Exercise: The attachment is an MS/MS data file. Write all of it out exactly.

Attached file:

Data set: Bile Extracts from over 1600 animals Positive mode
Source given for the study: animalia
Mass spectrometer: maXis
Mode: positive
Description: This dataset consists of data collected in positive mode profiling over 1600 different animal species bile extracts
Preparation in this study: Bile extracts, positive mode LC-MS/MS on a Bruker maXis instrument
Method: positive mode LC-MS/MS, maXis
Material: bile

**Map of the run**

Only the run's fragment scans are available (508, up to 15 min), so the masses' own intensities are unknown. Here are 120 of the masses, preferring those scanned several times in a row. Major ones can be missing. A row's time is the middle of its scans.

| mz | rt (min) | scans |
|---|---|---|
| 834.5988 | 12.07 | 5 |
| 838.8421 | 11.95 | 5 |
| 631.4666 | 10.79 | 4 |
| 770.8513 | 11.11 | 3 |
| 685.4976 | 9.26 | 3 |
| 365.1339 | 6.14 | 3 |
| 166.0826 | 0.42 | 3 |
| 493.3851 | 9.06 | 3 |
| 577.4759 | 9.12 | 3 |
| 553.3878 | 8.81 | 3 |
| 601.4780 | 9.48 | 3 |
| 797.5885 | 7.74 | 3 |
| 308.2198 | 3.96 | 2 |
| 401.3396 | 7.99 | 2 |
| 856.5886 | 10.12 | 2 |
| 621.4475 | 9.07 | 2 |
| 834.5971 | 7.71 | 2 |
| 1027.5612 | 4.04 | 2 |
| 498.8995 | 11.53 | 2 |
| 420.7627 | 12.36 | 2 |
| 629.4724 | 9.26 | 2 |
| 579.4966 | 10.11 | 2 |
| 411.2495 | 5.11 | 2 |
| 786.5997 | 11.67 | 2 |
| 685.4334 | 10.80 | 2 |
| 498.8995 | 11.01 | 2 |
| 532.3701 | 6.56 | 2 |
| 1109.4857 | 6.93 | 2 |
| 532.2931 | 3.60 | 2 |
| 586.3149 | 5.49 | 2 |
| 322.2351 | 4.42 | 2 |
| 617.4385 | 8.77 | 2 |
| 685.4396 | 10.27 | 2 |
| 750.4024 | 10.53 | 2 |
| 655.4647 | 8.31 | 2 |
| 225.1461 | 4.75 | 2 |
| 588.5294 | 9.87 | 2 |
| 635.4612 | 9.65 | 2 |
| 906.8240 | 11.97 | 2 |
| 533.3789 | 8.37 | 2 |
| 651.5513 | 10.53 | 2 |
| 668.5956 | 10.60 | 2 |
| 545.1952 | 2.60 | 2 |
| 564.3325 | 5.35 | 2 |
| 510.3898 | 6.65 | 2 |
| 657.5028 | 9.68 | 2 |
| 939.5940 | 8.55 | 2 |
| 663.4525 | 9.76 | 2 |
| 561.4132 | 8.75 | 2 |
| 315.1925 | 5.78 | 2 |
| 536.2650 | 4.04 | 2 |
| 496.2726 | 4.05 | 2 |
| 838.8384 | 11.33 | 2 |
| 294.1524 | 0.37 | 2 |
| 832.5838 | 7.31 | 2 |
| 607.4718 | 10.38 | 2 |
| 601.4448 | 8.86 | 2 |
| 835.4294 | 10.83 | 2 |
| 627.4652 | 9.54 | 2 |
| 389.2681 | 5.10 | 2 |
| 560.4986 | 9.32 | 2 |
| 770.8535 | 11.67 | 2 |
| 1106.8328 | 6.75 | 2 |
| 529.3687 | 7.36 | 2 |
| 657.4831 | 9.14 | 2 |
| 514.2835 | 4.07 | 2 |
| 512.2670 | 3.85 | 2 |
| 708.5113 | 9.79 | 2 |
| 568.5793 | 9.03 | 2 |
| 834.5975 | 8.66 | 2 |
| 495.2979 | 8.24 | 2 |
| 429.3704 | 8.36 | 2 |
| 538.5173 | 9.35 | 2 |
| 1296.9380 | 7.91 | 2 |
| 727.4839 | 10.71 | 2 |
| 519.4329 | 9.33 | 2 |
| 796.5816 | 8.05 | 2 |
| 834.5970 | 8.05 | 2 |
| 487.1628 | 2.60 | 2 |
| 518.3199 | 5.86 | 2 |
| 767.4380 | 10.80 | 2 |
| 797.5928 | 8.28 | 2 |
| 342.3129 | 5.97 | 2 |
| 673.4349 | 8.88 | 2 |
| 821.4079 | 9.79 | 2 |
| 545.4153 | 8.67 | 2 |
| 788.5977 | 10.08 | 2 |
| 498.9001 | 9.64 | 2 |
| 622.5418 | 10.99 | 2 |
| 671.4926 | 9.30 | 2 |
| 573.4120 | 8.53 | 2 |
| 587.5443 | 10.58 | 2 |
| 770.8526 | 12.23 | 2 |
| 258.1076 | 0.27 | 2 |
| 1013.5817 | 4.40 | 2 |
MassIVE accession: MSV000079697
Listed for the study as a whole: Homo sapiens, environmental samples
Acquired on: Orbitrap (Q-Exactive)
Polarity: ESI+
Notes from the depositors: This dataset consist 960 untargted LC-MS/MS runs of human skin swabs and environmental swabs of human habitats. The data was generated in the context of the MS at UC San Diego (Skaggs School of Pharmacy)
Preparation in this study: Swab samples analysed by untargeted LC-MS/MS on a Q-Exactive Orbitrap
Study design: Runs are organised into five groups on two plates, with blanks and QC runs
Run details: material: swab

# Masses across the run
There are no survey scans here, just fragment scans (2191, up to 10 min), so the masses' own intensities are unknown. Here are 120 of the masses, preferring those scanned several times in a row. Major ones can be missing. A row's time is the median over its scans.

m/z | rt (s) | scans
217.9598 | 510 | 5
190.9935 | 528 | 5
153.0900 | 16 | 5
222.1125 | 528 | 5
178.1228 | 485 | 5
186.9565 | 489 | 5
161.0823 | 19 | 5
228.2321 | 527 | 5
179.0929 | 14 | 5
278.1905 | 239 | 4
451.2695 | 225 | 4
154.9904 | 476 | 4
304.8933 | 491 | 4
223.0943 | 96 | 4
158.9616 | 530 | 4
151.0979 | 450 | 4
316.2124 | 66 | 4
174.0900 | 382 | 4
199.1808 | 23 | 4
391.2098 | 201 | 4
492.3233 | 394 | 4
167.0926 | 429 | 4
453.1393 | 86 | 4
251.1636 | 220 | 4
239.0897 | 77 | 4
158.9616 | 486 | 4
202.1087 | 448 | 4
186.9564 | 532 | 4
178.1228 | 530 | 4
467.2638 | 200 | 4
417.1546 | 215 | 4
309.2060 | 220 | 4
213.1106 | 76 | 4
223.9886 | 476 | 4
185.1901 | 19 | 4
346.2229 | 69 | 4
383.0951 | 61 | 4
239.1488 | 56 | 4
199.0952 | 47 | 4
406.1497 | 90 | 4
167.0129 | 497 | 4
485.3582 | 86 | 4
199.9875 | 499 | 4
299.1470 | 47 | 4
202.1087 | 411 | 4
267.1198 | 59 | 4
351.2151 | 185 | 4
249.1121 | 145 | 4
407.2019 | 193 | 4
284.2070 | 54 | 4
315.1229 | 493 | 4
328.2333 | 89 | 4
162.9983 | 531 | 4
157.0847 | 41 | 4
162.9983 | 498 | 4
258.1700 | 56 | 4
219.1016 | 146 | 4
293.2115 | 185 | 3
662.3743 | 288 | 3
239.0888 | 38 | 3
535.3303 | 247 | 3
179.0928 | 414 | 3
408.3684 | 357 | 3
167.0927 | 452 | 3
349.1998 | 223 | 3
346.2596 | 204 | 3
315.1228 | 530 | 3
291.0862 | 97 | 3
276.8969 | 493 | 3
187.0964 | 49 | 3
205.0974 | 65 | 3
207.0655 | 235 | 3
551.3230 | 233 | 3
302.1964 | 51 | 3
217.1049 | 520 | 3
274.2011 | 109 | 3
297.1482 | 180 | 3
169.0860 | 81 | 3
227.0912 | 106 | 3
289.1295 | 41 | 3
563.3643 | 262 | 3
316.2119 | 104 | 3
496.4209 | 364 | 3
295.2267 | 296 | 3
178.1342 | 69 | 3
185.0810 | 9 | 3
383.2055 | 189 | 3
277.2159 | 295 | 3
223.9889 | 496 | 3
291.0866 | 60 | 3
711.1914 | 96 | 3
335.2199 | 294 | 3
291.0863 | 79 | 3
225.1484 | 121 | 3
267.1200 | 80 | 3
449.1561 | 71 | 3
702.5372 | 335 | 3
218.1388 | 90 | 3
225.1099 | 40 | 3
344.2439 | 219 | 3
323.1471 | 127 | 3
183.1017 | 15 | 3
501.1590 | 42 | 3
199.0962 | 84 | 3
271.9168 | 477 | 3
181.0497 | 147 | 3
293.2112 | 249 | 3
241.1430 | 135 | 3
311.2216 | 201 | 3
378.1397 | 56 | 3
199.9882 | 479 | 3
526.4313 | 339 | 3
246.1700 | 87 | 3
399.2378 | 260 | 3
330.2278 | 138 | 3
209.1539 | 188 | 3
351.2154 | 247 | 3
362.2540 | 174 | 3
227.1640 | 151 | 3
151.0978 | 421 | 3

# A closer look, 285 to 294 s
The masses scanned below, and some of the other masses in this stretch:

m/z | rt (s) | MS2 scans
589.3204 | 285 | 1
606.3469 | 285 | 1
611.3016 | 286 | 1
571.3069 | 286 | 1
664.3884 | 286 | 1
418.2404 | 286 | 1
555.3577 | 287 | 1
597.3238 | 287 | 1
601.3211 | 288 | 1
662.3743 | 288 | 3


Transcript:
Data set: Bile Extracts from over 1600 animals Positive mode
Source given for the study: animalia
Mass spectrometer: maXis
Mode: positive
Description: This dataset consists of data collected in positive mode profiling over 1600 different animal species bile extracts
Preparation in this study: Bile extracts, positive mode LC-MS/MS on a Bruker maXis instrument
Method: positive mode LC-MS/MS, maXis
Material: bile

**Map of the run**

Only the run's fragment scans are available (508, up to 15 min), so the masses' own intensities are unknown. Here are 120 of the masses, preferring those scanned several times in a row. Major ones can be missing. A row's time is the middle of its scans.

| mz | rt (min) | scans |
|---|---|---|
| 834.5988 | 12.07 | 5 |
| 838.8421 | 11.95 | 5 |
| 631.4666 | 10.79 | 4 |
| 770.8513 | 11.11 | 3 |
| 685.4976 | 9.26 | 3 |
| 365.1339 | 6.14 | 3 |
| 166.0826 | 0.42 | 3 |
| 493.3851 | 9.06 | 3 |
| 577.4759 | 9.12 | 3 |
| 553.3878 | 8.81 | 3 |
| 601.4780 | 9.48 | 3 |
| 797.5885 | 7.74 | 3 |
| 308.2198 | 3.96 | 2 |
| 401.3396 | 7.99 | 2 |
| 856.5886 | 10.12 | 2 |
| 621.4475 | 9.07 | 2 |
| 834.5971 | 7.71 | 2 |
| 1027.5612 | 4.04 | 2 |
| 498.8995 | 11.53 | 2 |
| 420.7627 | 12.36 | 2 |
| 629.4724 | 9.26 | 2 |
| 579.4966 | 10.11 | 2 |
| 411.2495 | 5.11 | 2 |
| 786.5997 | 11.67 | 2 |
| 685.4334 | 10.80 | 2 |
| 498.8995 | 11.01 | 2 |
| 532.3701 | 6.56 | 2 |
| 1109.4857 | 6.93 | 2 |
| 532.2931 | 3.60 | 2 |
| 586.3149 | 5.49 | 2 |
| 322.2351 | 4.42 | 2 |
| 617.4385 | 8.77 | 2 |
| 685.4396 | 10.27 | 2 |
| 750.4024 | 10.53 | 2 |
| 655.4647 | 8.31 | 2 |
| 225.1461 | 4.75 | 2 |
| 588.5294 | 9.87 | 2 |
| 635.4612 | 9.65 | 2 |
| 906.8240 | 11.97 | 2 |
| 533.3789 | 8.37 | 2 |
| 651.5513 | 10.53 | 2 |
| 668.5956 | 10.60 | 2 |
| 545.1952 | 2.60 | 2 |
| 564.3325 | 5.35 | 2 |
| 510.3898 | 6.65 | 2 |
| 657.5028 | 9.68 | 2 |
| 939.5940 | 8.55 | 2 |
| 663.4525 | 9.76 | 2 |
| 561.4132 | 8.75 | 2 |
| 315.1925 | 5.78 | 2 |
| 536.2650 | 4.04 | 2 |
| 496.2726 | 4.05 | 2 |
| 838.8384 | 11.33 | 2 |
| 294.1524 | 0.37 | 2 |
| 832.5838 | 7.31 | 2 |
| 607.4718 | 10.38 | 2 |
| 601.4448 | 8.86 | 2 |
| 835.4294 | 10.83 | 2 |
| 627.4652 | 9.54 | 2 |
| 389.2681 | 5.10 | 2 |
| 560.4986 | 9.32 | 2 |
| 770.8535 | 11.67 | 2 |
| 1106.8328 | 6.75 | 2 |
| 529.3687 | 7.36 | 2 |
| 657.4831 | 9.14 | 2 |
| 514.2835 | 4.07 | 2 |
| 512.2670 | 3.85 | 2 |
| 708.5113 | 9.79 | 2 |
| 568.5793 | 9.03 | 2 |
| 834.5975 | 8.66 | 2 |
| 495.2979 | 8.24 | 2 |
| 429.3704 | 8.36 | 2 |
| 538.5173 | 9.35 | 2 |
| 1296.9380 | 7.91 | 2 |
| 727.4839 | 10.71 | 2 |
| 519.4329 | 9.33 | 2 |
| 796.5816 | 8.05 | 2 |
| 834.5970 | 8.05 | 2 |
| 487.1628 | 2.60 | 2 |
| 518.3199 | 5.86 | 2 |
| 767.4380 | 10.80 | 2 |
| 797.5928 | 8.28 | 2 |
| 342.3129 | 5.97 | 2 |
| 673.4349 | 8.88 | 2 |
| 821.4079 | 9.79 | 2 |
| 545.4153 | 8.67 | 2 |
| 788.5977 | 10.08 | 2 |
| 498.9001 | 9.64 | 2 |
| 622.5418 | 10.99 | 2 |
| 671.4926 | 9.30 | 2 |
| 573.4120 | 8.53 | 2 |
| 587.5443 | 10.58 | 2 |
| 770.8526 | 12.23 | 2 |
| 258.1076 | 0.27 | 2 |
| 1013.5817 | 4.40 | 2 |
MassIVE accession: MSV000079697
Listed for the study as a whole: Homo sapiens, environmental samples
Acquired on: Orbitrap (Q-Exactive)
Polarity: ESI+
Notes from the depositors: This dataset consist 960 untargted LC-MS/MS runs of human skin swabs and environmental swabs of human habitats. The data was generated in the context of the MS at UC San Diego (Skaggs School of Pharmacy)
Preparation in this study: Swab samples analysed by untargeted LC-MS/MS on a Q-Exactive Orbitrap
Study design: Runs are organised into five groups on two plates, with blanks and QC runs
Run details: material: swab

# Masses across the run
There are no survey scans here, just fragment scans (2191, up to 10 min), so the masses' own intensities are unknown. Here are 120 of the masses, preferring those scanned several times in a row. Major ones can be missing. A row's time is the median over its scans.

m/z | rt (s) | scans
217.9598 | 510 | 5
190.9935 | 528 | 5
153.0900 | 16 | 5
222.1125 | 528 | 5
178.1228 | 485 | 5
186.9565 | 489 | 5
161.0823 | 19 | 5
228.2321 | 527 | 5
179.0929 | 14 | 5
278.1905 | 239 | 4
451.2695 | 225 | 4
154.9904 | 476 | 4
304.8933 | 491 | 4
223.0943 | 96 | 4
158.9616 | 530 | 4
151.0979 | 450 | 4
316.2124 | 66 | 4
174.0900 | 382 | 4
199.1808 | 23 | 4
391.2098 | 201 | 4
492.3233 | 394 | 4
167.0926 | 429 | 4
453.1393 | 86 | 4
251.1636 | 220 | 4
239.0897 | 77 | 4
158.9616 | 486 | 4
202.1087 | 448 | 4
186.9564 | 532 | 4
178.1228 | 530 | 4
467.2638 | 200 | 4
417.1546 | 215 | 4
309.2060 | 220 | 4
213.1106 | 76 | 4
223.9886 | 476 | 4
185.1901 | 19 | 4
346.2229 | 69 | 4
383.0951 | 61 | 4
239.1488 | 56 | 4
199.0952 | 47 | 4
406.1497 | 90 | 4
167.0129 | 497 | 4
485.3582 | 86 | 4
199.9875 | 499 | 4
299.1470 | 47 | 4
202.1087 | 411 | 4
267.1198 | 59 | 4
351.2151 | 185 | 4
249.1121 | 145 | 4
407.2019 | 193 | 4
284.2070 | 54 | 4
315.1229 | 493 | 4
328.2333 | 89 | 4
162.9983 | 531 | 4
157.0847 | 41 | 4
162.9983 | 498 | 4
258.1700 | 56 | 4
219.1016 | 146 | 4
293.2115 | 185 | 3
662.3743 | 288 | 3
239.0888 | 38 | 3
535.3303 | 247 | 3
179.0928 | 414 | 3
408.3684 | 357 | 3
167.0927 | 452 | 3
349.1998 | 223 | 3
346.2596 | 204 | 3
315.1228 | 530 | 3
291.0862 | 97 | 3
276.8969 | 493 | 3
187.0964 | 49 | 3
205.0974 | 65 | 3
207.0655 | 235 | 3
551.3230 | 233 | 3
302.1964 | 51 | 3
217.1049 | 520 | 3
274.2011 | 109 | 3
297.1482 | 180 | 3
169.0860 | 81 | 3
227.0912 | 106 | 3
289.1295 | 41 | 3
563.3643 | 262 | 3
316.2119 | 104 | 3
496.4209 | 364 | 3
295.2267 | 296 | 3
178.1342 | 69 | 3
185.0810 | 9 | 3
383.2055 | 189 | 3
277.2159 | 295 | 3
223.9889 | 496 | 3
291.0866 | 60 | 3
711.1914 | 96 | 3
335.2199 | 294 | 3
291.0863 | 79 | 3
225.1484 | 121 | 3
267.1200 | 80 | 3
449.1561 | 71 | 3
702.5372 | 335 | 3
218.1388 | 90 | 3
225.1099 | 40 | 3
344.2439 | 219 | 3
323.1471 | 127 | 3
183.1017 | 15 | 3
501.1590 | 42 | 3
199.0962 | 84 | 3
271.9168 | 477 | 3
181.0497 | 147 | 3
293.2112 | 249 | 3
241.1430 | 135 | 3
311.2216 | 201 | 3
378.1397 | 56 | 3
199.9882 | 479 | 3
526.4313 | 339 | 3
246.1700 | 87 | 3
399.2378 | 260 | 3
330.2278 | 138 | 3
209.1539 | 188 | 3
351.2154 | 247 | 3
362.2540 | 174 | 3
227.1640 | 151 | 3
151.0978 | 421 | 3

# A closer look, 285 to 294 s
The masses scanned below, and some of the other masses in this stretch:

m/z | rt (s) | MS2 scans
589.3204 | 285 | 1
606.3469 | 285 | 1
611.3016 | 286 | 1
571.3069 | 286 | 1
664.3884 | 286 | 1
418.2404 | 286 | 1
555.3577 | 287 | 1
597.3238 | 287 | 1
601.3211 | 288 | 1
662.3743 | 288 | 3